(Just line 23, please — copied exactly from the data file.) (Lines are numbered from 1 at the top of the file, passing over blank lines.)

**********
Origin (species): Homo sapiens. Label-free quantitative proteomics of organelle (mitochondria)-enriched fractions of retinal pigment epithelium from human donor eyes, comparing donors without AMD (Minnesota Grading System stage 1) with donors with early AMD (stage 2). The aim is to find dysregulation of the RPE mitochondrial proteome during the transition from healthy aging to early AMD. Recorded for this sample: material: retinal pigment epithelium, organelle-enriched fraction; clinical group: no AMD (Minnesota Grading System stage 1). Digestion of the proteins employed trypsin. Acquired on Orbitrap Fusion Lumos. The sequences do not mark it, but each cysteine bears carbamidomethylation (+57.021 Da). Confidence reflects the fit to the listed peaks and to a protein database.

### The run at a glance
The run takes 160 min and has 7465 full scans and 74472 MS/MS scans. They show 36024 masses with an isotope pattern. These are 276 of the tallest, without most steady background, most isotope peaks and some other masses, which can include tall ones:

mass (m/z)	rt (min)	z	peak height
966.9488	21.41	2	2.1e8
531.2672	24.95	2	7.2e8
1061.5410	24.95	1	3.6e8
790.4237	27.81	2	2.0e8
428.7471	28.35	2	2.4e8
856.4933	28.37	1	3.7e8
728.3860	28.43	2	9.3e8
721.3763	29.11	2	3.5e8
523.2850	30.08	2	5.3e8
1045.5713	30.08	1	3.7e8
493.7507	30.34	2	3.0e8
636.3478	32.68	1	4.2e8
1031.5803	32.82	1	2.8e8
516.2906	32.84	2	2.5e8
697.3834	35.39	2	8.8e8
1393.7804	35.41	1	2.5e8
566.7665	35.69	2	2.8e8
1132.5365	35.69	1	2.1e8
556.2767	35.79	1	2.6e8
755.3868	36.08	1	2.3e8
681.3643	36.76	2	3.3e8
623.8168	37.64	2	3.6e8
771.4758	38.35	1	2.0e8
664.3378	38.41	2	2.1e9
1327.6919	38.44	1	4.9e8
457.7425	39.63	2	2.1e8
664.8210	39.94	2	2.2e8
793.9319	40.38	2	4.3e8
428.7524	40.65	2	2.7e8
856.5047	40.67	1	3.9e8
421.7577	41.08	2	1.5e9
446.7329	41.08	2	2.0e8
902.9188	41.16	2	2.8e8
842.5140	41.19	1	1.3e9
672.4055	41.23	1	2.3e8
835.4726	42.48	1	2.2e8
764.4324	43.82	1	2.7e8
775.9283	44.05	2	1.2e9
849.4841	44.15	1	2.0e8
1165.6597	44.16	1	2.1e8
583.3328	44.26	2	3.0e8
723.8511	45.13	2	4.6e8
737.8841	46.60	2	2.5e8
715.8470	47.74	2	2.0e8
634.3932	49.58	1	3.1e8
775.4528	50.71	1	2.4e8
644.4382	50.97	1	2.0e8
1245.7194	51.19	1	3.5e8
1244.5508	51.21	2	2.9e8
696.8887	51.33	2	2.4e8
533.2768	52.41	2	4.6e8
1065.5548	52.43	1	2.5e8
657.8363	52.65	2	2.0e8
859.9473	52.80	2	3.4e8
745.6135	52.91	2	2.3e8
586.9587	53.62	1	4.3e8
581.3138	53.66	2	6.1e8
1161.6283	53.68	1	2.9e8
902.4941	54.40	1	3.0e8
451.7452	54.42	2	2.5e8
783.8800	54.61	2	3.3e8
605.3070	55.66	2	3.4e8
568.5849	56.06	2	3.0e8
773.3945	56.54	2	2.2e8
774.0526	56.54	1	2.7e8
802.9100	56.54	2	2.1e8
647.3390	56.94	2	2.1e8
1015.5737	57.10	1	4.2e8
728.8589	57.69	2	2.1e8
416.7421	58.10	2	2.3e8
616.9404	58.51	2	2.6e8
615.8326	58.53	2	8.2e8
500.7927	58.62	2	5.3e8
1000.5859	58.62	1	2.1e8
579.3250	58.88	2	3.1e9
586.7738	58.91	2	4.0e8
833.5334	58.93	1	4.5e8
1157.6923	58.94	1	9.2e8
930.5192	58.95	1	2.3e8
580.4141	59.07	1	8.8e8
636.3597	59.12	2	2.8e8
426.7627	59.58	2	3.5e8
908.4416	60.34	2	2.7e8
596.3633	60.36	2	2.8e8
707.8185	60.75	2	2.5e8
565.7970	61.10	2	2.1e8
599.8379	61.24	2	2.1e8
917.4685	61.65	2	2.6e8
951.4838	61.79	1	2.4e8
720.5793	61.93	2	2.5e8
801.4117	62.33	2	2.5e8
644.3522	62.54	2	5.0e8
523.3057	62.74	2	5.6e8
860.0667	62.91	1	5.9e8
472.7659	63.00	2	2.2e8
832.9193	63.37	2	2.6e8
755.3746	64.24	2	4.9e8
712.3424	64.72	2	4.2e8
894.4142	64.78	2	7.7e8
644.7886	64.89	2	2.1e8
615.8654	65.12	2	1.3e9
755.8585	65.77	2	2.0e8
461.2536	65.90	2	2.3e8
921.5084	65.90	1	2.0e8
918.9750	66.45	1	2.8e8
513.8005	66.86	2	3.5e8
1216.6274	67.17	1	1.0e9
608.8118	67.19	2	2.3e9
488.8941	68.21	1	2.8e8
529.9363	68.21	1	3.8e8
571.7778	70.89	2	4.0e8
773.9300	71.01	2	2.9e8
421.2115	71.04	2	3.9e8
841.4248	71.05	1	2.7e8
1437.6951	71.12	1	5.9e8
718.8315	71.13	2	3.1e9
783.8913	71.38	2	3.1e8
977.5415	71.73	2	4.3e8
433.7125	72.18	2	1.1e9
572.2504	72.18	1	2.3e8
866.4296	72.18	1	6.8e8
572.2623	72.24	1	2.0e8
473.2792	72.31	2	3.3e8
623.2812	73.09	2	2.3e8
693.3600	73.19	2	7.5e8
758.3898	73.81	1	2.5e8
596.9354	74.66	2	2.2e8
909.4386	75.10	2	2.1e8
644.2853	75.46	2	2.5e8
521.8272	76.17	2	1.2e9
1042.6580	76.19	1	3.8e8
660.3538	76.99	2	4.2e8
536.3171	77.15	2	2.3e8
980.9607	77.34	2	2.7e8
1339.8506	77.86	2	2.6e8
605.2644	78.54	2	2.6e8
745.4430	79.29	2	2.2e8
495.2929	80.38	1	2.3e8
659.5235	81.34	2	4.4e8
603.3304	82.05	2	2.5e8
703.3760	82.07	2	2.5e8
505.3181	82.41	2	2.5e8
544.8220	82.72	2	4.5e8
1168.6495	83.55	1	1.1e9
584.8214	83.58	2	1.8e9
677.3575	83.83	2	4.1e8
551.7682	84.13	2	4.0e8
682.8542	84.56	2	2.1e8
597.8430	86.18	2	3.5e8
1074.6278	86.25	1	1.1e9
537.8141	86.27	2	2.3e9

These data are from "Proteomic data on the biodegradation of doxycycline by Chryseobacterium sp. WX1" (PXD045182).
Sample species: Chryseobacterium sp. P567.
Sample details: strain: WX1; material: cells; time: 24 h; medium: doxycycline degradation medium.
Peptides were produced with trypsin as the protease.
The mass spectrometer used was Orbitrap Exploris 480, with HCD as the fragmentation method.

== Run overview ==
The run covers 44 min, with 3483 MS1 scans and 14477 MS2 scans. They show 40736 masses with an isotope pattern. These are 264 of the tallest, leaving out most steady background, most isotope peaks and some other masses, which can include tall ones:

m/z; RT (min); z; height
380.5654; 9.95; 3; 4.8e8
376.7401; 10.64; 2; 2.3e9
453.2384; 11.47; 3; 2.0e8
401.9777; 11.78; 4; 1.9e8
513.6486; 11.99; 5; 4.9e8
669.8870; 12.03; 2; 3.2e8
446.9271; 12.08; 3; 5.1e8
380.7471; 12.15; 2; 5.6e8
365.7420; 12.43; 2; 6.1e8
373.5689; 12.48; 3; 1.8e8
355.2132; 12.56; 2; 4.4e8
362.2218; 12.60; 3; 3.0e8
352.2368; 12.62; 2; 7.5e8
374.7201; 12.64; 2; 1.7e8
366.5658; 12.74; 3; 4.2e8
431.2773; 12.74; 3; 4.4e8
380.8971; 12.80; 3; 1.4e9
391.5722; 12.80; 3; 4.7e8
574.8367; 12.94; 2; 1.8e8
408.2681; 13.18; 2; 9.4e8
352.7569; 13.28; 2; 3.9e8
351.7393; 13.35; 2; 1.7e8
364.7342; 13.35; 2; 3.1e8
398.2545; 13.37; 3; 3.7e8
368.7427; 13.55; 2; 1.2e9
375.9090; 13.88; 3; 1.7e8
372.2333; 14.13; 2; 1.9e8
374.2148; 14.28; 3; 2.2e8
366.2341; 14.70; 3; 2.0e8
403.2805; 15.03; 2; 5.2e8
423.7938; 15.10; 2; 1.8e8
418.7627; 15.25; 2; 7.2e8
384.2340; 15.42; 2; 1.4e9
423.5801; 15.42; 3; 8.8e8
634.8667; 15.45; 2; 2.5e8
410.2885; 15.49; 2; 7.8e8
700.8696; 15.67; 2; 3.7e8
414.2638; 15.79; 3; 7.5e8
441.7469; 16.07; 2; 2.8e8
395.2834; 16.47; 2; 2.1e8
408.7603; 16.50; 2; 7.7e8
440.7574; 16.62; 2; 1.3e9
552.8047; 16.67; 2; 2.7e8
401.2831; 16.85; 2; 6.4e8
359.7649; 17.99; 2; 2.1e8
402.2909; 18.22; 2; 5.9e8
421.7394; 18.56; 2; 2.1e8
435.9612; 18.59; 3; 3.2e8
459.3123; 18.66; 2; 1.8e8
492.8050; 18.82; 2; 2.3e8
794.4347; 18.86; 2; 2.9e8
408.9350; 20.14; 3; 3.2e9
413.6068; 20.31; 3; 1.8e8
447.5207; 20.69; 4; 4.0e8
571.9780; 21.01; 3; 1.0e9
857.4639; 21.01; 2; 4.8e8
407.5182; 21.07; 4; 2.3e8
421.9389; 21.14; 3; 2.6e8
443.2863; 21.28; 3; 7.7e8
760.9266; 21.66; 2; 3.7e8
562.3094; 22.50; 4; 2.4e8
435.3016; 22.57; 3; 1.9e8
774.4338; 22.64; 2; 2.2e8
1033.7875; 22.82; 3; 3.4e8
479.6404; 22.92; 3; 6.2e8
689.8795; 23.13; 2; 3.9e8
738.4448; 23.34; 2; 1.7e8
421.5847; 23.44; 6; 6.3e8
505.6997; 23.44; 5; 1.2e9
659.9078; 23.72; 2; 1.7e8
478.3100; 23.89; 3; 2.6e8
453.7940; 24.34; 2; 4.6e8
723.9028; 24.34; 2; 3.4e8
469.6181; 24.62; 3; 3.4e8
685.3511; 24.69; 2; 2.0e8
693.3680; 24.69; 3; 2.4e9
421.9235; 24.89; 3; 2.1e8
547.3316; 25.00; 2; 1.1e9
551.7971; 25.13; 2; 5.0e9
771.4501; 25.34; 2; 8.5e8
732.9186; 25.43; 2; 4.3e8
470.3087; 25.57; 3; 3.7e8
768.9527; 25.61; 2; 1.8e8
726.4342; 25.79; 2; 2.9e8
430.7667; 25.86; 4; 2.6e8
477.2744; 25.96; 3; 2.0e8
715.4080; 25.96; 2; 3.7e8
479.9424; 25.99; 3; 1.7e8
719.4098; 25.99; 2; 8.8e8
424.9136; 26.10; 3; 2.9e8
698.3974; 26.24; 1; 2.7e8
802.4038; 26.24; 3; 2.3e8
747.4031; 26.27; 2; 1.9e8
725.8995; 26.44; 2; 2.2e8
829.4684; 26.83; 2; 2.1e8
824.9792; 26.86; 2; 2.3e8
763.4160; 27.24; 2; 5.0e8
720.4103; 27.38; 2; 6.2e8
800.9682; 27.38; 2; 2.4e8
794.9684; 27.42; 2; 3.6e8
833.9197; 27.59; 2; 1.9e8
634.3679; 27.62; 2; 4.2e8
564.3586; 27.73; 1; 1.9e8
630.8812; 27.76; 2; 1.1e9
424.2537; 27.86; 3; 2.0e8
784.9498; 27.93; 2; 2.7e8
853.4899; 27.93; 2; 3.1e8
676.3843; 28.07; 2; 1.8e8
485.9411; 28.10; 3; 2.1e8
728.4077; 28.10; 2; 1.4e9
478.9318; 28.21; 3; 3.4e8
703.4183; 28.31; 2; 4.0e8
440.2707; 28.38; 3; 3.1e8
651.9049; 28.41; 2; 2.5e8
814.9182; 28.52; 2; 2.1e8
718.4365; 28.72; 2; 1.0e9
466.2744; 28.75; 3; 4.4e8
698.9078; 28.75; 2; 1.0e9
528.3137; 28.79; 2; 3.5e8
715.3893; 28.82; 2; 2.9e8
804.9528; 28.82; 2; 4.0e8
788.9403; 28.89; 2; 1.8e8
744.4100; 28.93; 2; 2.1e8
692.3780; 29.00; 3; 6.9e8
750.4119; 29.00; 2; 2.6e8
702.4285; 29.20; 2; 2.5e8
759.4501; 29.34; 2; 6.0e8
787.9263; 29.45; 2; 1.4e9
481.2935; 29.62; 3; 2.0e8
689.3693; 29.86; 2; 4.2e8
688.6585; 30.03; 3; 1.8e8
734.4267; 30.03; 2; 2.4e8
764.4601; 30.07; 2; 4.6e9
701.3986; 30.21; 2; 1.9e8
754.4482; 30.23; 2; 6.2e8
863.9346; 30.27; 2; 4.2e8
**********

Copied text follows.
556.2767	35.79	1	2.6e8